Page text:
*bump* Finally got around to cutting off the bottom of the calculator's mainboard and fitting it in the case. I also see how I can easily fit on a new link port, which is nice. Unfortunately, the LCD has degraded over time (as all TI-82 LCDs tend to do), so I need to try to fix all the dead columns.
Edit: Aaaaand, a few hours of work later, it is complete! Here's the full set of details.
Two days short of a full year ago, I started a project
to build a TI-82 Plus: a mashup of a TI-82 and TI-83 Plus. I had recently acquired a large number of TI-82 calculators for a good price, and with many of them displaying the classic missing row/column problems that plague TI-82 and TI-86 calculators, I was looking for interesting hacking projects. I decided to keep all the outward appearances of the TI-82: the characteristic blue-scale LCD screen, the keyboard, the case, and the battery compartment. At the same time, I wanted the calculator inside to be a true TI-83 Plus. To make it extra-special, I decided to use the mainboard from one of the 1999 TI-83 Plus calculators in my collection, sporting the rare discrete z80 CPU. I set out to combine the mainboard from the TI-83 Plus with the LCD, keys, keyboard membrane, and case of the TI-82.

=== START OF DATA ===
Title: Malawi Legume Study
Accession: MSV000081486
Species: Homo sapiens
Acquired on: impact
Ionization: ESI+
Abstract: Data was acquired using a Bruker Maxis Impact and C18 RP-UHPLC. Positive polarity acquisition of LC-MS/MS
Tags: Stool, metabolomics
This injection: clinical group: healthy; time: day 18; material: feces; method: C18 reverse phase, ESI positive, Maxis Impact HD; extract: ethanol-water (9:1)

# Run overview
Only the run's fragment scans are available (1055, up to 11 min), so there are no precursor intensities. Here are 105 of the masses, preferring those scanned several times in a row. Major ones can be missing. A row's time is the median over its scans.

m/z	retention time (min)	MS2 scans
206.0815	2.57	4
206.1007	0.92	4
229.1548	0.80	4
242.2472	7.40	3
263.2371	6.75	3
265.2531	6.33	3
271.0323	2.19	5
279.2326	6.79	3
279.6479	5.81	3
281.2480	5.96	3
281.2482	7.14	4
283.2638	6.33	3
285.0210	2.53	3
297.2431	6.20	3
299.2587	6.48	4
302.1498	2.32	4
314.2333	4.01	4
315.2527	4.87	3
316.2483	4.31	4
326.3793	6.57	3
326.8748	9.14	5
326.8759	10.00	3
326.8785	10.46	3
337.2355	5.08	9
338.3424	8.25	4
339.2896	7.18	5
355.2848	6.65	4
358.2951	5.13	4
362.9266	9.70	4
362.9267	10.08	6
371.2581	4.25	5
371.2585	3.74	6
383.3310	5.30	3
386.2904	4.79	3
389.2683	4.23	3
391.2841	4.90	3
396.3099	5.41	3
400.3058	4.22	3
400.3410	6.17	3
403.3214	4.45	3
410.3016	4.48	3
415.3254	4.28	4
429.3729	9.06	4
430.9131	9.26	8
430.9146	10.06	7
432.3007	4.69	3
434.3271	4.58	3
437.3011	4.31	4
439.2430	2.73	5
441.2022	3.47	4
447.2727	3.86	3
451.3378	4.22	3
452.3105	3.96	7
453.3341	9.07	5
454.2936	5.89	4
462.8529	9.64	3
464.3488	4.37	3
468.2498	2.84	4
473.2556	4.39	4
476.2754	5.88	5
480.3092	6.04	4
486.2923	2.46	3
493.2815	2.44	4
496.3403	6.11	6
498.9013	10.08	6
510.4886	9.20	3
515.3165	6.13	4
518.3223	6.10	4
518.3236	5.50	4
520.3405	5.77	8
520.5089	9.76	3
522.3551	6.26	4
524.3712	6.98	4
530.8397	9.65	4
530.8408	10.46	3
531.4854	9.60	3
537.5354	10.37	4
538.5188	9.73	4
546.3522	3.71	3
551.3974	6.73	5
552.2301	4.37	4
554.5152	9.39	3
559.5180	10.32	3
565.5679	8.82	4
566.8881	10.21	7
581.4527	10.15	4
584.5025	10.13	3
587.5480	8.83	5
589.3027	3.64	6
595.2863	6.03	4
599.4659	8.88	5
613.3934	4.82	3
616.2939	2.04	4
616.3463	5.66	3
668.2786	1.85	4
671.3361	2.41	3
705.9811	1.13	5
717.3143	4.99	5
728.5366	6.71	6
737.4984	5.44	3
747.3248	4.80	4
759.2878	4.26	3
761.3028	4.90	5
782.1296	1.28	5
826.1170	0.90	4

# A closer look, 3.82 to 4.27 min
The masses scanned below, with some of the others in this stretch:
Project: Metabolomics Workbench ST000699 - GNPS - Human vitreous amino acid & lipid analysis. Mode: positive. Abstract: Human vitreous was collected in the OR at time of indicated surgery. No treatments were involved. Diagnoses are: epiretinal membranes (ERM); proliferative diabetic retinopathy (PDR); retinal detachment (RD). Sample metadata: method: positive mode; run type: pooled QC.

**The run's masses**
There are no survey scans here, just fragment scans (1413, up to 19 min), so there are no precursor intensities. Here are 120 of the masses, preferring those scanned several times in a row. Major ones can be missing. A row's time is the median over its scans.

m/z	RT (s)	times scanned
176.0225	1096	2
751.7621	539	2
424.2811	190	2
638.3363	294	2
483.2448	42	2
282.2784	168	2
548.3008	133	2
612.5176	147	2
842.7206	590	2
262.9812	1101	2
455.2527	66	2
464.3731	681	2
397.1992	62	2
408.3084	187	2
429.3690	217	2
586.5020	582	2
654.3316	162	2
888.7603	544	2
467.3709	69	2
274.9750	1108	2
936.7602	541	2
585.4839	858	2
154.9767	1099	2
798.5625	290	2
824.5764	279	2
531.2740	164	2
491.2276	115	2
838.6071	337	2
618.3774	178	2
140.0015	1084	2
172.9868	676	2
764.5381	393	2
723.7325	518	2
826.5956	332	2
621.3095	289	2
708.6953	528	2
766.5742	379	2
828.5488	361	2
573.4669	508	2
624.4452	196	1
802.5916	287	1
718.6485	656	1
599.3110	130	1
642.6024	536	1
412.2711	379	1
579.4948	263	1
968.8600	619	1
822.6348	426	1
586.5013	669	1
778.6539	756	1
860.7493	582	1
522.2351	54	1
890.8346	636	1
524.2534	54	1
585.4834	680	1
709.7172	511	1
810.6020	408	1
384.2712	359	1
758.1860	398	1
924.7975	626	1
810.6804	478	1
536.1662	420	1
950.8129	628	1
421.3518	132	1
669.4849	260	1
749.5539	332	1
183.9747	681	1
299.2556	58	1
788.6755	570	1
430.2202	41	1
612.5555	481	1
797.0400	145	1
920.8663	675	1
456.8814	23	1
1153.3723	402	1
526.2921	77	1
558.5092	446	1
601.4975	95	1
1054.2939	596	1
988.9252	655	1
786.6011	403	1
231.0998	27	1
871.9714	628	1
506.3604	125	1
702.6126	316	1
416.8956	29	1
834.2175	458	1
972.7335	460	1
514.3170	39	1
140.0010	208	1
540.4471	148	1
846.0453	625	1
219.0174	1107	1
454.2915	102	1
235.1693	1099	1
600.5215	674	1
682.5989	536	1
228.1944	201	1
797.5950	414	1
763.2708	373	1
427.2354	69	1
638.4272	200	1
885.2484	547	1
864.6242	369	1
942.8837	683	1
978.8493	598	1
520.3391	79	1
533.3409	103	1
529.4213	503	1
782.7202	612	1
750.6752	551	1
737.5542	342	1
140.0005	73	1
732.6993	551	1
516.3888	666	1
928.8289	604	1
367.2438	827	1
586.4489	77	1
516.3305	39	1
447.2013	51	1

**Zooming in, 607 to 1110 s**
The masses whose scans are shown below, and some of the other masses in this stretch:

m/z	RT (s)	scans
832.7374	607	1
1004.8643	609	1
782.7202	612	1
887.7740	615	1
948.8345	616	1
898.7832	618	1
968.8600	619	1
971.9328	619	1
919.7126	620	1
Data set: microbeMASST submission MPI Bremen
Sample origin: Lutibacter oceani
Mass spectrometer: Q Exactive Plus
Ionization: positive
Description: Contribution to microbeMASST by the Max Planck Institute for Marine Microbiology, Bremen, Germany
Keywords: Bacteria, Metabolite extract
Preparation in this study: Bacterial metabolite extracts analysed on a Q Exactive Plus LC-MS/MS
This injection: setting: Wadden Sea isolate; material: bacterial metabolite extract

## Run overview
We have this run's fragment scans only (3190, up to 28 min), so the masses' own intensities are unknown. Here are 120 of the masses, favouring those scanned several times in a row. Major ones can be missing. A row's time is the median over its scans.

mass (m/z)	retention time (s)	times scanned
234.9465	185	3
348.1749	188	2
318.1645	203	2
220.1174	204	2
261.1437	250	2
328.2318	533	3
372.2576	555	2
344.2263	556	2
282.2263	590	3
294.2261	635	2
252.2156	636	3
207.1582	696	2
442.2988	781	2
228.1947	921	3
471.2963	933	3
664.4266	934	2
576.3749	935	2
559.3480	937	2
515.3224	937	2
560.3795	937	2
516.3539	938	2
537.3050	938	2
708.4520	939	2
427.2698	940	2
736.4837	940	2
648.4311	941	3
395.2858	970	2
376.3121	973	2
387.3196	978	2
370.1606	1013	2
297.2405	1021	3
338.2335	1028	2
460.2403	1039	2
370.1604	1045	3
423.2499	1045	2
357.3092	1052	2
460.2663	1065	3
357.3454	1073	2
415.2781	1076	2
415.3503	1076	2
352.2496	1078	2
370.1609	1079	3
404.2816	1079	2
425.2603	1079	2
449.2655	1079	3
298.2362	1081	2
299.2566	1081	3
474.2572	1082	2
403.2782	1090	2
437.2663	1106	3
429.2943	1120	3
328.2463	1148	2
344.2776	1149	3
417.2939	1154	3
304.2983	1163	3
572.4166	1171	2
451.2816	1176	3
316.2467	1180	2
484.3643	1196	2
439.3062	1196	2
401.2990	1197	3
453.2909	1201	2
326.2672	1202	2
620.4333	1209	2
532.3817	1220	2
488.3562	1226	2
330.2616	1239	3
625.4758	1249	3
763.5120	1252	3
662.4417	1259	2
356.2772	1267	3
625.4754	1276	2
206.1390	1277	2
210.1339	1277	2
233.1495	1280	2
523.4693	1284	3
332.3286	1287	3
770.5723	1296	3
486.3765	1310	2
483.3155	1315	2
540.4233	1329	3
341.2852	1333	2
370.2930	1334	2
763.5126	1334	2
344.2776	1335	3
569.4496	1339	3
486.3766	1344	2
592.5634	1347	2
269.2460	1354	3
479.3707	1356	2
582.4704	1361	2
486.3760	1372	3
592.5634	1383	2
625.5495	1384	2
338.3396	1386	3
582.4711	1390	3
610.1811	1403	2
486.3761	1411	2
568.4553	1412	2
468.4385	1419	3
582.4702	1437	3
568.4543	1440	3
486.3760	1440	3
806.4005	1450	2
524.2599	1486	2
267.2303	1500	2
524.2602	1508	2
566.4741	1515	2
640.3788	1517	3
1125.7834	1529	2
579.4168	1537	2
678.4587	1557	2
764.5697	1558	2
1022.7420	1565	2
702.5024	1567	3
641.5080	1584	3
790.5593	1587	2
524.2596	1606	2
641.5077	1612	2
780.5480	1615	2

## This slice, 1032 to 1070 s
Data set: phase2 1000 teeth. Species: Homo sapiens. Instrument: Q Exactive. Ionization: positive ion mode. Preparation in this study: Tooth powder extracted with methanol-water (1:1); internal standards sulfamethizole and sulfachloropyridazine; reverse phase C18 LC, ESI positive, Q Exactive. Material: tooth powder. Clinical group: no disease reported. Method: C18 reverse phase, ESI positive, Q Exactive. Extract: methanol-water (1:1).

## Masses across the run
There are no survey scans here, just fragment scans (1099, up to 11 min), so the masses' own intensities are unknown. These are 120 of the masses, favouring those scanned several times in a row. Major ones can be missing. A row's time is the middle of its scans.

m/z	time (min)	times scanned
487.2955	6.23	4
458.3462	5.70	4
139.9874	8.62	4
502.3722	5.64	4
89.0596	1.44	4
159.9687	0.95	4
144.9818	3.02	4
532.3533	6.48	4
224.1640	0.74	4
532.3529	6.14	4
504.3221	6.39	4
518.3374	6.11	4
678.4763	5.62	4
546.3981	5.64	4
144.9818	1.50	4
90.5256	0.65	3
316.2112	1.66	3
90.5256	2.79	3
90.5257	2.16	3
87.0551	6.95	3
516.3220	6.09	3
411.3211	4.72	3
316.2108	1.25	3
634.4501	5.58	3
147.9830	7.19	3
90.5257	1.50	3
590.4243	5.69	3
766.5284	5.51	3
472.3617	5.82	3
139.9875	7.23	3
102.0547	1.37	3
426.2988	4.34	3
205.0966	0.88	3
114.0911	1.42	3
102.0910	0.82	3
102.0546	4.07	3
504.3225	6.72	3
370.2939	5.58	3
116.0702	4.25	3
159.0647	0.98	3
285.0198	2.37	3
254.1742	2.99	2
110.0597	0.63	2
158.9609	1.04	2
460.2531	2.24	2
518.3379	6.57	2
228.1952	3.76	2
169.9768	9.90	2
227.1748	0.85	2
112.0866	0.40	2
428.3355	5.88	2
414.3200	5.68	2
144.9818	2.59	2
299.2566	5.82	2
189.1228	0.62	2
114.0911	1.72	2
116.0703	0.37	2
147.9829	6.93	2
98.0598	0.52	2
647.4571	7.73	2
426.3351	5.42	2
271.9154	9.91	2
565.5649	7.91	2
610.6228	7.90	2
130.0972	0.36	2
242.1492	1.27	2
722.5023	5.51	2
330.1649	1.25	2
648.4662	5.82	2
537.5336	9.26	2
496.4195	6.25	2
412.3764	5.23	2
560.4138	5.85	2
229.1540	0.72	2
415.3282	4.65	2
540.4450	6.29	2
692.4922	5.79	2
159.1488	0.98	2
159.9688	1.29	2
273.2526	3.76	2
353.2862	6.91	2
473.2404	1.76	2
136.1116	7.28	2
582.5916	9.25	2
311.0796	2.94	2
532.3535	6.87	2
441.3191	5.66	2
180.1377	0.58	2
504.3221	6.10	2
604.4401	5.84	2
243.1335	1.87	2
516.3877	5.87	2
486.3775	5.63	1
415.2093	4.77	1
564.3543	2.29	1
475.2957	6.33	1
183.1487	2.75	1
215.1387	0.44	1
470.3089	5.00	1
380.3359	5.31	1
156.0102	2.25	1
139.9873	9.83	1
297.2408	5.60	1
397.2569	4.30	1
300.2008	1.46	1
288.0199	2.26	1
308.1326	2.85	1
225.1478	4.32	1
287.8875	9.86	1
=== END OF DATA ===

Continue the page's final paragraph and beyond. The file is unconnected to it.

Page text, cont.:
The project turned out to be not so simple. I painstakingly soldered the foreign LCD and mainboard together, and soldered TI-82 battery contacts onto the TI-83 Plus mainboard, but I soon hit a snag. Although consistency in TI's designs meant that the holes in the TI-83 Plus mainboard even matched the screw sockets in the TI-82's case, the mainboard was about half an inch too long for the case. Of course, something had to be done, and that something was dremelling off the bottom half-inch of the mainboard. The calculator now functioned (after having to replace the LCD a few more times after the calculator sitting dormant for nearly a year), but it had no link port. That bottom half-inch of the PCB contained the link port and four passive components necessary to protect the link port and the calculator components beyond. To solve this, I hacked together a small dead bug-style PCB fragment containing the two capacitors and two inductors, superglued it to the mainboard, drilled two tiny holes into the PCB to seat the now re-placed link port, and wired the whole thing up. Voila, I was able to send Doors CS 7 and a variety of programs and games, and now I have the world's only TI-82 Plus.
Please feel free to ask any questions about the build process in the thread. I will soon be creating a Cemetech Project Information Archive
page about this project with all the pictures and steps necessary to replicate my work.